There can be many reasons why a professional soccer player has a hard time finding success in his own country. Perhaps the level is too high for him, he might be overlooked, or his style isn’t compatable with the nation’s way of playing. Playing abroad can be an option for these guys. Here are eight players that went abroad and became very popular players in their new home country.
Mirko Grabovac (Croatia, 19-09-1971), in Singapore
Croatian striker Mirko Grabovac started his career with Primorac 1929, the club of his home town Stobrec, playing in the top flight of Craotian soccer from 1993 until 1995. Grabovic only managed four league matches in those two years. He moved to Cibalia Vinkovci for one season (16 matches, 2 goals) and later to NK Zadar and back to Primorac 1929. In 1999 he left Croatia, and tried his luck in Singapore with Singapore Armed Forces. Twenty three league goals and the top scorers crown in his first season were followed by nineteen goals in his second – again clinching the top scorers title. Grabovac got his third, fourth and fifth title in 2001 (42 (!) goals), 2002 (36 goals) and 2005 (26 goals). The last one was while playing for Tampines Rovers, the club he switched to in 2004. Two years later he beat Brazilian-born Egmar Goncalves as the best goal scorer ever in the Singaporean S-league. Grabovac returned to Croatia, been capped twelve times for the Singaporean national team and four league titles (2000, 2002, 2004 and 2005), in 2008.
Armin Krings (Germany, 22-11-1962), in Luxembourg
Armin Krings was born in Mönchengladbach in 1962 and was, since he was ten years, part of the much praised youth plan of Borussia Mönchengladbach. At 18 years, Krings doubted if he could make it into the first team. And as Avenir Beggen had a friendly relationship with Borussia’s manager, Krings tried his luck some hundred plus kilometers down south. At Beggen, it was love at first sight for the young player, as he immediately was crowned top goal scorer in the league with 25 goals from 22 matches. In the next four years he repeated that feat three times, and by 1987 he was asked to become a Luxembourg citizen and play for the national team. In the next years he was capped fourteen times (one goal). Krings played for Beggen until 1997 and collected a total of 256 league goals, a goal scoring record for Luxembourg. His other titles, besides being the best goal scorer six times, are impressive as well: five times league champions, six times cup winner and six times leading goal scorer.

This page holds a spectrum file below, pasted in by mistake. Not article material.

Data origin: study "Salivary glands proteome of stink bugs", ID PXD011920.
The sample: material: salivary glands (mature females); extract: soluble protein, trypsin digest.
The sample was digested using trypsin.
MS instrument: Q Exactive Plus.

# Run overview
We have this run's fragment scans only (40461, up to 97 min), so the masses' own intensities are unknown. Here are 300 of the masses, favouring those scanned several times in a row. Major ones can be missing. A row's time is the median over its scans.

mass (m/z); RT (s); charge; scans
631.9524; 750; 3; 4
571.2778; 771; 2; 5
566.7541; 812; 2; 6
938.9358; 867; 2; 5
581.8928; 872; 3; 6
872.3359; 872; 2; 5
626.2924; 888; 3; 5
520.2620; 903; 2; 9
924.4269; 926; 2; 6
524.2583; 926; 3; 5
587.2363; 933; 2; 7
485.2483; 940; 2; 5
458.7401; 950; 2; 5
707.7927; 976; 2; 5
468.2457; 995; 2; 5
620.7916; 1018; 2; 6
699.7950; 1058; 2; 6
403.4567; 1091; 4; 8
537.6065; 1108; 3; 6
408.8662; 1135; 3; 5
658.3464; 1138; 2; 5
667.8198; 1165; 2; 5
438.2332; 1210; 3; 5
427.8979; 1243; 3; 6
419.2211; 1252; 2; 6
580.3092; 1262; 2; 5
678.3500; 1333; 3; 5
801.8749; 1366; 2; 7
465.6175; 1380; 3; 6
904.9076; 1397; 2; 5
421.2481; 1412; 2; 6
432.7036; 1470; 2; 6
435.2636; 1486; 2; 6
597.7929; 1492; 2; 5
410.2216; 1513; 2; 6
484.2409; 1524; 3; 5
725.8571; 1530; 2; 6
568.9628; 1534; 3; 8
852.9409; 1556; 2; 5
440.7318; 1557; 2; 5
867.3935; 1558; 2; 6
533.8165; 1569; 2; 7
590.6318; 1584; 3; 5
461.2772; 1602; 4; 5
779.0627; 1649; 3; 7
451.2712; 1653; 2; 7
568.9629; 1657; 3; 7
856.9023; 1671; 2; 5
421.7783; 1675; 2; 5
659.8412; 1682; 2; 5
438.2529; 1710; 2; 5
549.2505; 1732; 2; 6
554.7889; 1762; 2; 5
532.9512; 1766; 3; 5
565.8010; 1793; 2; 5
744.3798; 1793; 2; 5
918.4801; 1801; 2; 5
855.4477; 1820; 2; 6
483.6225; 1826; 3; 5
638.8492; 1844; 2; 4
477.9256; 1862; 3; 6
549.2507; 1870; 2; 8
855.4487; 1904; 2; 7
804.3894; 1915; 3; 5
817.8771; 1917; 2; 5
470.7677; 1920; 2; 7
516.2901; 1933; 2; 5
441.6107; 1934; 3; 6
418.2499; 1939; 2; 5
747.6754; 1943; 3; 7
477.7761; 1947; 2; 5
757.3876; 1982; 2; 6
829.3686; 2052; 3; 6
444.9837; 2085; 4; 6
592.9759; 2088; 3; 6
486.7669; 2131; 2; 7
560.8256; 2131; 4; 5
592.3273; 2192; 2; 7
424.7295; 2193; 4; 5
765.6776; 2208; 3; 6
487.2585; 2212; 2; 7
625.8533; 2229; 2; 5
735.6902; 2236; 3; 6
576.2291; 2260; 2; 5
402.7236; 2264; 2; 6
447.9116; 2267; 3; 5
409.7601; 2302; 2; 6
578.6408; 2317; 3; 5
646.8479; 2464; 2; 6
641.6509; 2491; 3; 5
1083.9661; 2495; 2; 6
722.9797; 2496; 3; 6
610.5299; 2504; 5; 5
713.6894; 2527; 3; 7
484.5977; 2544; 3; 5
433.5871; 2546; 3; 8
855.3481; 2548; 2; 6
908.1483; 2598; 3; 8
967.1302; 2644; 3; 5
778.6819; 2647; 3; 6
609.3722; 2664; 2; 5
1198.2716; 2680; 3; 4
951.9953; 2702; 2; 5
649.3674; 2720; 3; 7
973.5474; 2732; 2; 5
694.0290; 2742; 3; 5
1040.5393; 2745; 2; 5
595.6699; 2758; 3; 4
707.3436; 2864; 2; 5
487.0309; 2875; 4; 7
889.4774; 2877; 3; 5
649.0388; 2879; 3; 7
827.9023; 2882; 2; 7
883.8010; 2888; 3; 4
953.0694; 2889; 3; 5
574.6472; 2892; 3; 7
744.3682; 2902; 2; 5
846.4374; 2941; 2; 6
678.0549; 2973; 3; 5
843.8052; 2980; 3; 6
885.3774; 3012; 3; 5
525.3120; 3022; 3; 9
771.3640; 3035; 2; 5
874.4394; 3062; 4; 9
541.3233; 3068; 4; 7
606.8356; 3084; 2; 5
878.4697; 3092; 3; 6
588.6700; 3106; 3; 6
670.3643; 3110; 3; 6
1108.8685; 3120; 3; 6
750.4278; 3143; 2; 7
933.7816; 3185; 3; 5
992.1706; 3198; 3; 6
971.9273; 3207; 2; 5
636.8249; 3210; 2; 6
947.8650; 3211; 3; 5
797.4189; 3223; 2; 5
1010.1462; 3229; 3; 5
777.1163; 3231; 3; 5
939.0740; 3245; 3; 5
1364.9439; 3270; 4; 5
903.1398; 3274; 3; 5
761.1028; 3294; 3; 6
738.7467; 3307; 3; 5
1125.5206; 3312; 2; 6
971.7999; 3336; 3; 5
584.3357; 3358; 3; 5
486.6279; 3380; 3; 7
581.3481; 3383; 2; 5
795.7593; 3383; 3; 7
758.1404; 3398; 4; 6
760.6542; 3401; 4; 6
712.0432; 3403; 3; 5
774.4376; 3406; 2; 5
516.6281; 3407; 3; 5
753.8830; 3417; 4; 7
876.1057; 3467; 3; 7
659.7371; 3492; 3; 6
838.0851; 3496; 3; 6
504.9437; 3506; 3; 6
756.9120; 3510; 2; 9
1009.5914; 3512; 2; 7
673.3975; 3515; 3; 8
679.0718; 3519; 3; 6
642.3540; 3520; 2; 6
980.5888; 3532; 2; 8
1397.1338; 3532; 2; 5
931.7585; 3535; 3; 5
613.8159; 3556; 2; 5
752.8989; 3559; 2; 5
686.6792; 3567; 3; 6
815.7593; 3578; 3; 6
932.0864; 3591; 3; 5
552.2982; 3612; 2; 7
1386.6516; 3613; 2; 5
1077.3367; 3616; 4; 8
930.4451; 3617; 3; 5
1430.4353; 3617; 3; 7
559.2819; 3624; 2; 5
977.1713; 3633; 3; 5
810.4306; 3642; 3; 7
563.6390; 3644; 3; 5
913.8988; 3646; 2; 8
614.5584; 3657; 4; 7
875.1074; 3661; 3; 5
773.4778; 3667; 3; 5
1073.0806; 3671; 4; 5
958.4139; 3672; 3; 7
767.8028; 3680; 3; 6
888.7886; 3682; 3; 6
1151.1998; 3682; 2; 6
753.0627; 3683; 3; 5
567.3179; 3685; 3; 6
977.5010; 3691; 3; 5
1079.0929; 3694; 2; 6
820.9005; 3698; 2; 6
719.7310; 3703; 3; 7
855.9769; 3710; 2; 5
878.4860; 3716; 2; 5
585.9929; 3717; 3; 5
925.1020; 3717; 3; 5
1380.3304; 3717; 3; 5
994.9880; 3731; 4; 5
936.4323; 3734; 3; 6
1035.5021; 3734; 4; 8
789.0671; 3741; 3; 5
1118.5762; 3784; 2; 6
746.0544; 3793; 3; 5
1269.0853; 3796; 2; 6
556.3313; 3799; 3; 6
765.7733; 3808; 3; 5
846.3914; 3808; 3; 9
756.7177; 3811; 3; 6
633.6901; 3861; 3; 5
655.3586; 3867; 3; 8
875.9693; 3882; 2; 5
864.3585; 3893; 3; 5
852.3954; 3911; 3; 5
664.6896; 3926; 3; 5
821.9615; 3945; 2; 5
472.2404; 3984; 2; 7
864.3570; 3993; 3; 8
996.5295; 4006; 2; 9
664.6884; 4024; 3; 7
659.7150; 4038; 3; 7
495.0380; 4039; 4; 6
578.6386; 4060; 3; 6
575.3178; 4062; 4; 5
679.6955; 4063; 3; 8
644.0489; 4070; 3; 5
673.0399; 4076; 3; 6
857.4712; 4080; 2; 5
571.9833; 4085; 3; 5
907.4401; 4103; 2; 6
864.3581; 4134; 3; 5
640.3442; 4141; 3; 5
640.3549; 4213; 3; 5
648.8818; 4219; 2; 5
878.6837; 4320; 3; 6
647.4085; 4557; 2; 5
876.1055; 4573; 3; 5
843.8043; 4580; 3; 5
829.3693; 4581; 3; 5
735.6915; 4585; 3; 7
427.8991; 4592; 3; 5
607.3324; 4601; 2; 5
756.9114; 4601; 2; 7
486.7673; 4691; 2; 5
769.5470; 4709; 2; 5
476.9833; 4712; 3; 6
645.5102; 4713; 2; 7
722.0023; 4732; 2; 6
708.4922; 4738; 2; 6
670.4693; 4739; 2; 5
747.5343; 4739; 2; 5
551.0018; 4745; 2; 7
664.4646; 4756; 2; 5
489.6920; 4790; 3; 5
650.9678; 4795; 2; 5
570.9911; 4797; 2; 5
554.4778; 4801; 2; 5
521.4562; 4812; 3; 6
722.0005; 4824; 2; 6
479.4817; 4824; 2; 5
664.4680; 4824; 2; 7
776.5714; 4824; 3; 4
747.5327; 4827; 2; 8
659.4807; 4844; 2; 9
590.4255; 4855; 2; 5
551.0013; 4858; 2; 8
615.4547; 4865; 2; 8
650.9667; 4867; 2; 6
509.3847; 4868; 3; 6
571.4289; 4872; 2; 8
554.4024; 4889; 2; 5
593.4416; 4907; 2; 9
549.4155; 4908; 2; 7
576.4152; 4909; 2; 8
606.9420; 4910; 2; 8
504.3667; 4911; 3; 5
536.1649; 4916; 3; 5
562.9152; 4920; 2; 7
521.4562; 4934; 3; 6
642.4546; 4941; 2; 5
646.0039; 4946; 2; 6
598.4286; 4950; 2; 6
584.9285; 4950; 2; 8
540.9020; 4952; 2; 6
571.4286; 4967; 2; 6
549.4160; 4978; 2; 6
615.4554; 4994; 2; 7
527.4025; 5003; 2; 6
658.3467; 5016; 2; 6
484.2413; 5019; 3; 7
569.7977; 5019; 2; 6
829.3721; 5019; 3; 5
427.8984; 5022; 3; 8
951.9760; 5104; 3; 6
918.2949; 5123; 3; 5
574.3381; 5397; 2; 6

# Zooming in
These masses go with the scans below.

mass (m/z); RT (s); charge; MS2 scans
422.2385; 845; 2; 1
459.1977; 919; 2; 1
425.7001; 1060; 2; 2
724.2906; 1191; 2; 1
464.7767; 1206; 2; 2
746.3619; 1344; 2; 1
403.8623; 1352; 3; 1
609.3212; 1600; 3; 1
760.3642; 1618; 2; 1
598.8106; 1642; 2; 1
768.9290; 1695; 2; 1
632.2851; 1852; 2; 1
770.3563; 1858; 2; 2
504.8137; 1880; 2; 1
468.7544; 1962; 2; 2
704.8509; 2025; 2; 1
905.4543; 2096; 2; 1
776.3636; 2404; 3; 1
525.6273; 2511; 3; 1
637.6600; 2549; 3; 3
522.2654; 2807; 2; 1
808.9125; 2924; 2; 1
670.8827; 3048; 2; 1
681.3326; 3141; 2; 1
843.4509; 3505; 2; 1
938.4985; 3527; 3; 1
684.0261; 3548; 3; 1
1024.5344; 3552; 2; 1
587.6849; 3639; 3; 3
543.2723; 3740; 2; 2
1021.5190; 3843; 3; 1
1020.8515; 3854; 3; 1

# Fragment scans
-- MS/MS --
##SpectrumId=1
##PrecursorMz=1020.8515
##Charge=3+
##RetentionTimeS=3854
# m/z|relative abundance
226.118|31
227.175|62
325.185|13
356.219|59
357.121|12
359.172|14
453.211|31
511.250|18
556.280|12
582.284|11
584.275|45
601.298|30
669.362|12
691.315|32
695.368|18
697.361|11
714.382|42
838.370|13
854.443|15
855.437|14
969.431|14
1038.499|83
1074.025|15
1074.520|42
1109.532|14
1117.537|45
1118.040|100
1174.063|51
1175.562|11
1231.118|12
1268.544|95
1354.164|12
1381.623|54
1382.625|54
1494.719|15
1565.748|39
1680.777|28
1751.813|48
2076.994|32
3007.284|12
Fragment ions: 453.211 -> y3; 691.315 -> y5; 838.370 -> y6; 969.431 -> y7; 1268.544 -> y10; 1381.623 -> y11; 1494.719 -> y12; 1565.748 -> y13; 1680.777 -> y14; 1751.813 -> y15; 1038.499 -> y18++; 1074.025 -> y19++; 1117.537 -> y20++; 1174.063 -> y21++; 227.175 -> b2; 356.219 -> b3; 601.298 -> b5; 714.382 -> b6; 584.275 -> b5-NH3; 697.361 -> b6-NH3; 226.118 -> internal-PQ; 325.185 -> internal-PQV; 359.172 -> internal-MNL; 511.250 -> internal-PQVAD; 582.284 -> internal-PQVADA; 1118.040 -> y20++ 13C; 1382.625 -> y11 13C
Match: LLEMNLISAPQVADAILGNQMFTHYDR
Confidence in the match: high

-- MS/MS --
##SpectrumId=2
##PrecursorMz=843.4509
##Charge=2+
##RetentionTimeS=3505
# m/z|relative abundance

Willy Lippens (Netherlands, 10-11-1945), in Germany
Willy Lippens was actually born in Germany, with a Dutch father and Dutch nationality. He was nicknamed ‘Die Ente’ (the duck) for his waggling walk and made it his trademark to dribble past defenders, waiting for them to return and tried it again. He also was a winger with great scoring ability. With his relatively small club Rot Weiss Essen he gained promotion to the Bundesliga in 1966. He mostly fought against relegation, not always successfully. At Essen he spent five seasons in the second division. Still, Lippens was considered world class by the Gemans, who really wanted him to play for the national team. But as his father was severely tortured by the Nazi’s, Lippens never applied. He did play for the Dutch team though, just once. In 1972, he scored the first goal in a 6-0 victory over Luxembourg. It was no success, as his Dutch teammates were rather unkind to him, being half-German. They mocked him and it was clear they wanted Ajax-player Piet Keizer on that position in the team. He was never asked again. During his Bundesliga years with Rot Weiss Essen he played 179 league matches, scoring 79 goals. For Borussia Dortmund (1976-1979) he played another 70 league matches (13 goals). And while Dutch players were mostly active in the NASL with Los Angeles Aztecs and Chicago Sting, Lippens was part of the German clan at Dallas Tornados in 1980.
Josef Miso (Slovakia, 18-10-1973), in Costa Rica
At 23, Josef Miso left his country Slovakia where he had played for Spartak Trnava, but never reached the first team. He relocated to a club called Piestany, with whom he won promotion to the third and a year later the second Slovakian division. Then he played a friendly match with his club against LD Alajuelense and he was asked to join them. Always dreaming of Mexico, Miso did teh next best thing and said yes. Miso scored a modest six league goals in his first year at LD Alajuelense. He wasn't really a killer upfront, more a teamplayer who gives his team mates chances to score. During his nine years at Alajuelense, the club won six championships, two international cups (the Copa Interclubes Uncaf (1996 and 2002) and reached the final of the most important cup, the Concacaf Cup in 1999. LD Alajuelense lost that final against Mexican club Necaxa 2-1, despite Miso scoring from the penalty spot to give them the lead. After 2003, Miso played for a number of other Costa Rican clubs and one Norwegian club, before hanging up his boots in 2008. With his total of 87, Miso is the foreign player with the most goals in Costa Rican first league history. Miso stills lives in Costa Rica, coaching young players.